More than 50bn downloads; in excess of 900,000 apps; and over $10bn paid to developers. It’s fair to say apps have become very big business in the five years since Apple opened its AppStore.
Back then, on 10 July 2008, there were just 500 apps available, none of which starred any birds – angry or otherwise – and while the 10m downloads in the first weekend alone may have hinted at what was to come, the exponential growth in the app market has nevertheless been quite staggering.
Today, more than 800 apps are downloaded from the AppStore every second. And that’s just Apple’s slice of the app market: Google, owner of the rival Android OS, has already overtaken Apple on monthly downloads, with 2.5bn from Google Play versus 2bn on the AppStore, and is expected to usurp Apple’s crown for the most app downloads ever before the end of the year. However, this proliferation of apps has created one of the market’s biggest problems.
"Discovery, with 900,000 apps in the market, is a challenge and getting your app into that top 25 or top 10 where organic growth can take over is the gold at the end of the rainbow," says James Chandler, head of mobile at Mindshare.
"App seeding in media terms is now a huge business. Some big brand apps are spending in excess of a million a month on app seeding in various stores versus development costs of anywhere between £50,000 and £200,000. I don’t think we thought it would get like that back when there were just 500 apps in the AppStore."
The app revolution
"Five years ago if you asked someone what apps they had on their phone, they’d reel off a list of the five apps they had. Today, we need to group our apps in folders just to keep track of them all," says Rachelle Thompson, strategist at digital agency TH_NK.
Fundamentally apps serve to transform your phone into almost anything you can conceive, whether that’s an e-reader, a camera, or a games console. Whatever the requirement, as Apple’s 2009 campaign told us: "There’s an app for that".
The pace at which the app market exploded led many marketers to exhibit the same mistaken behaviour seen during the rise of social media.
"In that sense apps have been hugely disruptive," says
Perhaps unsurprisingly, the pace at which the app market exploded led many marketers to exhibit the same mistaken behaviour that was seen during the rise of social media.
Thompson talks about a "gap in understanding", which leads companies to develop the wrong kind of app for their brand. "It’s similar to what happened with Facebook where people thought they had to be on it just because it’s really big. You see the same with branded app development, where people felt they absolutely had to have an app, without really thinking about its function," she says.
Apps for all
Which brings us back to the problem of discovery - with so many apps out there, and the cost to get yours noticed becoming prohibitive for all but the biggest brands, has the app market had its day from a branded content perspective, made unattainable by virtue of its own success?
Thompson doesn’t think so. "Apps are accessible to anyone – you don’t have to spend lots of money; people expect much more sophisticated content when it comes to games but they’re happy for functional apps to be simple," she says.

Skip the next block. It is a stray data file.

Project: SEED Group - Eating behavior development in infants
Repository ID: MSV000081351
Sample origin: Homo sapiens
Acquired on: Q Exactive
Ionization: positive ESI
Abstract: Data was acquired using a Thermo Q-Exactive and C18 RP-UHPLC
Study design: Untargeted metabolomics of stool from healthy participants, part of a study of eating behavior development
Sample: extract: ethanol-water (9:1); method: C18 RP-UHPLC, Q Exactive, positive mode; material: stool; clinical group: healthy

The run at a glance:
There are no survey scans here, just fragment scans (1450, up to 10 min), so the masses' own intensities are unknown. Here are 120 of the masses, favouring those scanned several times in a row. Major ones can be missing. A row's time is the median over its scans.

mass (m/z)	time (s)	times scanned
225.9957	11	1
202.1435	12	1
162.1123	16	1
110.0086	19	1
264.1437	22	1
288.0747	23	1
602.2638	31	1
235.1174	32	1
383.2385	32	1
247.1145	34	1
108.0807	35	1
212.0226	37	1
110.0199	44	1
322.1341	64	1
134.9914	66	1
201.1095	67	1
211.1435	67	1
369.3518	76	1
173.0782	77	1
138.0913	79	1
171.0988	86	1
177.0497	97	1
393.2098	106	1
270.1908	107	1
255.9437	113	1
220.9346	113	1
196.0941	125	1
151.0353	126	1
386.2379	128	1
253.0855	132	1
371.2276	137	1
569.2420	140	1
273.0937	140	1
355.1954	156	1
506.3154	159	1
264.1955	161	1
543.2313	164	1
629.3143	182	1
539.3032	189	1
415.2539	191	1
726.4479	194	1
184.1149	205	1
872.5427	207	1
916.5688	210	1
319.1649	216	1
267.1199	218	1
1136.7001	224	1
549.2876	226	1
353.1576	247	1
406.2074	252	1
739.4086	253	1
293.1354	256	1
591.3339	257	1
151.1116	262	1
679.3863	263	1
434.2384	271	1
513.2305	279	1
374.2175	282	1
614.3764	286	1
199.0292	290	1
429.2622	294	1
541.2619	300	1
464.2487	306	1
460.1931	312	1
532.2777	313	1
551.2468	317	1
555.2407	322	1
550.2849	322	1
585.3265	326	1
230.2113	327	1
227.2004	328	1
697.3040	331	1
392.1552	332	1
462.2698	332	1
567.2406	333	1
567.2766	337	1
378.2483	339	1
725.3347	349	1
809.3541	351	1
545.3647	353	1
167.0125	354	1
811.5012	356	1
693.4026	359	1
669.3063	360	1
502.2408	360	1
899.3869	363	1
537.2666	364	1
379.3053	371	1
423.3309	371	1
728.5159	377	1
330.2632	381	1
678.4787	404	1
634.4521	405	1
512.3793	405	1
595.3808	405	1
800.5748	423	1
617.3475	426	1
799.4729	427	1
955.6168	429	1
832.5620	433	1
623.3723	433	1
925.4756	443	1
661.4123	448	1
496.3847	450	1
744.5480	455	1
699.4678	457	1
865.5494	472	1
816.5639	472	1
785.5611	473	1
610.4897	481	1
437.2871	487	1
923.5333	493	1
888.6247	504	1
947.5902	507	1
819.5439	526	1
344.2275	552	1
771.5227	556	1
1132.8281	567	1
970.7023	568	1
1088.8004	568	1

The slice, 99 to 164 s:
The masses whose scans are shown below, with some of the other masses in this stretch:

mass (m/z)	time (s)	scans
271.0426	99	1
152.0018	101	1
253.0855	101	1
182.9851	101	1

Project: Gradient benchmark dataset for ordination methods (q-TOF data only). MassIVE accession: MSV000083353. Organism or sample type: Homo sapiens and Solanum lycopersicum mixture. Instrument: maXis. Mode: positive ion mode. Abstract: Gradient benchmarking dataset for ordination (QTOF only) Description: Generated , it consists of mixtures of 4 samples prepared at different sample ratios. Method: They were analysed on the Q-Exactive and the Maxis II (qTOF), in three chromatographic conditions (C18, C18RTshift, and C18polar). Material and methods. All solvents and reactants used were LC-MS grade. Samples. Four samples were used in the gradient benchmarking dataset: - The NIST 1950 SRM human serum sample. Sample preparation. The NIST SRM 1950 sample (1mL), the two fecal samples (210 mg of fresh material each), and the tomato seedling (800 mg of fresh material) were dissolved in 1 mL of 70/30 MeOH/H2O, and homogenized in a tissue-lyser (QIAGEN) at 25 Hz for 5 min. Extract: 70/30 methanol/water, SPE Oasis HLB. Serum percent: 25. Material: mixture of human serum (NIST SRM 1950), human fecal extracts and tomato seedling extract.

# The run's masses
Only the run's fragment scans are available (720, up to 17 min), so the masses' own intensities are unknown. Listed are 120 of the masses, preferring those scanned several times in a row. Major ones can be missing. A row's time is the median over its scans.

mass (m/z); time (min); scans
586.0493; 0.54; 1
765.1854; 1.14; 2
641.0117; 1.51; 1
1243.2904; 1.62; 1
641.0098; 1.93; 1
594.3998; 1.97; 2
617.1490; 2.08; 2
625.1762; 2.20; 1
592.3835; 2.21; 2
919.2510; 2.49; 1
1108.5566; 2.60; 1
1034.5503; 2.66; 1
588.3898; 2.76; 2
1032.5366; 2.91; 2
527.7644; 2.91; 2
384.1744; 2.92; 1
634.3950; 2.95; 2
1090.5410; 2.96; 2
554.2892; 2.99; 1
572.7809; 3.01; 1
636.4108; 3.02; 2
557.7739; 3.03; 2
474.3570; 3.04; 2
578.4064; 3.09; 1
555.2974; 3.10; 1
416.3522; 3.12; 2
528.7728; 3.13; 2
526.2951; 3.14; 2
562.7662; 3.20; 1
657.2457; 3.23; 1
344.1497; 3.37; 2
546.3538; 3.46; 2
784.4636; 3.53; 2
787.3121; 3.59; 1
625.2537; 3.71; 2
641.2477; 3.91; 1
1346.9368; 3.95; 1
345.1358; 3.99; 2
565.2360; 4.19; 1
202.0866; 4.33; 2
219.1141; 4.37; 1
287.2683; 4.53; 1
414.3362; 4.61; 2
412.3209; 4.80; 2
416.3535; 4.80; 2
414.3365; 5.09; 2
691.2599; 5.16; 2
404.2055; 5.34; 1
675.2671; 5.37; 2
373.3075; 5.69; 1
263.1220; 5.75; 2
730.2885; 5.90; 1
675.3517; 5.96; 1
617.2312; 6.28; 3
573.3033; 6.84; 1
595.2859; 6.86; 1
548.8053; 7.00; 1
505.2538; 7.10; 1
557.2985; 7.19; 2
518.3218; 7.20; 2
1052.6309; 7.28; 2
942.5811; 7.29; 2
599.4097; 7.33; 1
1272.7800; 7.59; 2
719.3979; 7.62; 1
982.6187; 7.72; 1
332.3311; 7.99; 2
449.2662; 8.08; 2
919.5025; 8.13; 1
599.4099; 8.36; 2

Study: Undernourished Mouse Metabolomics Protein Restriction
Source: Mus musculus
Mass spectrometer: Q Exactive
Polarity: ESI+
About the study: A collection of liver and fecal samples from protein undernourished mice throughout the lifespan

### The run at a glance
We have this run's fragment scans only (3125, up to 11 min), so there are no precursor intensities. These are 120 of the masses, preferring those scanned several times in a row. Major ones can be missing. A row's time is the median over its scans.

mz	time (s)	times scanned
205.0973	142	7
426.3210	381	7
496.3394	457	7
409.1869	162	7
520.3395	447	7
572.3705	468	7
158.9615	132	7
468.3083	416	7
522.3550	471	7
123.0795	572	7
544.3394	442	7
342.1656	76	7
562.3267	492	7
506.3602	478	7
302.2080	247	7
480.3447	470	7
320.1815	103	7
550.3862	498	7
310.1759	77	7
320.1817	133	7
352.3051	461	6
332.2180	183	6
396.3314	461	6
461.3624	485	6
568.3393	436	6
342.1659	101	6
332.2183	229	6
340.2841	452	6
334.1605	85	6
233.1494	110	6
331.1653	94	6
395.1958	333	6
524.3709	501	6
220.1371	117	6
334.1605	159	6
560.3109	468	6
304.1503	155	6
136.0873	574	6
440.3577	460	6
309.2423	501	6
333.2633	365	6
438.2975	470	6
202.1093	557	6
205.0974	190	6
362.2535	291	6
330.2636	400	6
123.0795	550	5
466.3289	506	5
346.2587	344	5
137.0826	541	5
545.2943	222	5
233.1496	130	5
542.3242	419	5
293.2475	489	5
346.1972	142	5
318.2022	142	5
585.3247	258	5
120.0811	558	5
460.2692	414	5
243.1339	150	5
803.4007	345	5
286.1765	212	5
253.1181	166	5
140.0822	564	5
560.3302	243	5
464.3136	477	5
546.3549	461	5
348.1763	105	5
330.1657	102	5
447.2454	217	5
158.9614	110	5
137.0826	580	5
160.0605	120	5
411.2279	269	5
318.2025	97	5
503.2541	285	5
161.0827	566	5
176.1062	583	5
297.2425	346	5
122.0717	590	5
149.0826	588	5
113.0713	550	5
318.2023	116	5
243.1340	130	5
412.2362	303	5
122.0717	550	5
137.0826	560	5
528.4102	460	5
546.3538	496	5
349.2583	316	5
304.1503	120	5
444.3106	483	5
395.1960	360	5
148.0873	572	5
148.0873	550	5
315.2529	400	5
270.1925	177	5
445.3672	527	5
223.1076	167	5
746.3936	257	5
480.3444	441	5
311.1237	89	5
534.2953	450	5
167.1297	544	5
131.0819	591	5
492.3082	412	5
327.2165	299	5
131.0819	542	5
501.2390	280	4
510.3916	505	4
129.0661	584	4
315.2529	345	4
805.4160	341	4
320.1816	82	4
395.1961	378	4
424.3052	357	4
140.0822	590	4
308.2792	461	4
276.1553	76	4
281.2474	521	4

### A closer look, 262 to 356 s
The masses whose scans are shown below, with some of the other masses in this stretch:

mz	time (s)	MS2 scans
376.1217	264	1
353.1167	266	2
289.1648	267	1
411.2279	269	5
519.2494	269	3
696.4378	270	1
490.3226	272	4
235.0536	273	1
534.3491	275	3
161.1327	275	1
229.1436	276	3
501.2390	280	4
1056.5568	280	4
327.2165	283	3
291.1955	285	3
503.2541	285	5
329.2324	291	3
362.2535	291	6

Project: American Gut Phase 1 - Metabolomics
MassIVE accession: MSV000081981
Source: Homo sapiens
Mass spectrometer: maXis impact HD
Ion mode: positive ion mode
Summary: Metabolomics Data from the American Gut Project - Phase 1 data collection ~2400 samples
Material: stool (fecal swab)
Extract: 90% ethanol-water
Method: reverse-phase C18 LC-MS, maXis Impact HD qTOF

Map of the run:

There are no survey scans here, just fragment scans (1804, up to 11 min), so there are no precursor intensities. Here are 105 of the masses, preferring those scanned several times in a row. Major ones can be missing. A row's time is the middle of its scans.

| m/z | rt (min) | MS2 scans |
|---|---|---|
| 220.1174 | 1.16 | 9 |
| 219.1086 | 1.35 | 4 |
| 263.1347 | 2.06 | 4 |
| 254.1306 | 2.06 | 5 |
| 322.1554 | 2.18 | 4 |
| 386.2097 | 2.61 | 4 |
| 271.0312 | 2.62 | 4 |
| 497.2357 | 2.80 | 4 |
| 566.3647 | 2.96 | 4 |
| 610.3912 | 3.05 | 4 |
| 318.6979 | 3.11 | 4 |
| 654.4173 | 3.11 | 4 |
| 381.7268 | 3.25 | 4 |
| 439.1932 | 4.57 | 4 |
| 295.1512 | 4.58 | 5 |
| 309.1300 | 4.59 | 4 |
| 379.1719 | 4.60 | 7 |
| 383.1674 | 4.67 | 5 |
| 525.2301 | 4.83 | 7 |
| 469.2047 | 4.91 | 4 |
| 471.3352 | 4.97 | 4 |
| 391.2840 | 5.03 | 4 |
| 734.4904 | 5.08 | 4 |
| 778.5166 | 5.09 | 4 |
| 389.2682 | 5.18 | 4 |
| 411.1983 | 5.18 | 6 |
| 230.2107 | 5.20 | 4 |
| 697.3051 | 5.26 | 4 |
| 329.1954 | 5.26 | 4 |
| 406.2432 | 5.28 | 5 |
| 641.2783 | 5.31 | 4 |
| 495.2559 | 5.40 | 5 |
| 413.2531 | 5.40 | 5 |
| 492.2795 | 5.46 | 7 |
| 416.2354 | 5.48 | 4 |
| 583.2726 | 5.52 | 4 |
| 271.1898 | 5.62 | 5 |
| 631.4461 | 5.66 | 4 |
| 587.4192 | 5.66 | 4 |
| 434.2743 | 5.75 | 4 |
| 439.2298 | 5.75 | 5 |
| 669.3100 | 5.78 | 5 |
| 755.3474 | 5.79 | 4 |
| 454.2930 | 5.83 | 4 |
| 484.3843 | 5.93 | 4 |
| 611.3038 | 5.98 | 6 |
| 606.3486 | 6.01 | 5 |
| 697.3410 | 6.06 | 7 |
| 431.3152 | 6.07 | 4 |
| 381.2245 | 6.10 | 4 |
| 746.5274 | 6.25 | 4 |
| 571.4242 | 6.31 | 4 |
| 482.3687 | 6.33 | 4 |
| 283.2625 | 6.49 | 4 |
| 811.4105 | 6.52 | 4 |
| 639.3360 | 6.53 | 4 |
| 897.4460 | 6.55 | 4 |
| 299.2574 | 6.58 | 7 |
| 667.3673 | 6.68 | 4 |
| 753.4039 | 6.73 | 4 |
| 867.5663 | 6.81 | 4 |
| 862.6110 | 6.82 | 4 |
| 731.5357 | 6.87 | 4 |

"The trick is to make sure that you’re interacting with your customers in the manner in which they perceive your brand: I don’t want to play a game with my supermarket but I do want a streamlined mobile shopping experience. It’s all about servicing your customers – if your aim is to get your app in the top 25 purely as a strategy then that is going to be increasingly difficult and cost lots of money."
For now there is little reason for Apple to be unduly concerned about the ramifications of being overtaken by Google – after all, 800 downloads a second isn’t exactly a consolation prize. The development of HTML5 may pose more of a threat in the long term but the likelihood for the foreseeable future is that web apps will be developed alongside platform-specific apps.
The first five years of the AppStore represents the infancy of this now-huge global market and the trick now for marketers and brands is to develop more sophisticated ways of working with developers and interacting with consumers, something Thompson expects to see happen in the relative short-term.
The trick now for marketers is to develop more sophisticated ways of working with developers and interacting with consumers.
"In the next two years I imagine people will start to look at the model of payment cost and in-app advertising and make that more sophisticated," she says. "Most of the big players in social media and online have been experimenting with the best way to interact with consumers. That hasn’t quite happened in AppStore yet but I think it inevitably will and the areas in which advertisers find they are getting the most interaction will be the areas they focus on and try to hone."
Brands are already becoming better at partnering with app developers. Chandler cites the example of Kleenex endorsing Sneezeman, a platform romp from Sensei Games and Modern Toss, which was able to go free as a result of the endorsement, instantly propelling it to the number two slot in the free download chart. "To seed an app to number two would cost hundreds of thousands and the Kleenex deal was worth nowhere near that," says
"We’re increasingly looking at ways to partner with developers. Companies like [Angry Birds developer] Rovio are the media owners of tomorrow. They haven’t worked out how to work with brands and agencies and we haven’t quite worked out how to work with them yet, but it’s going to be big focus for us in the second half of the year to figure out how to become more sophisticated in that regard."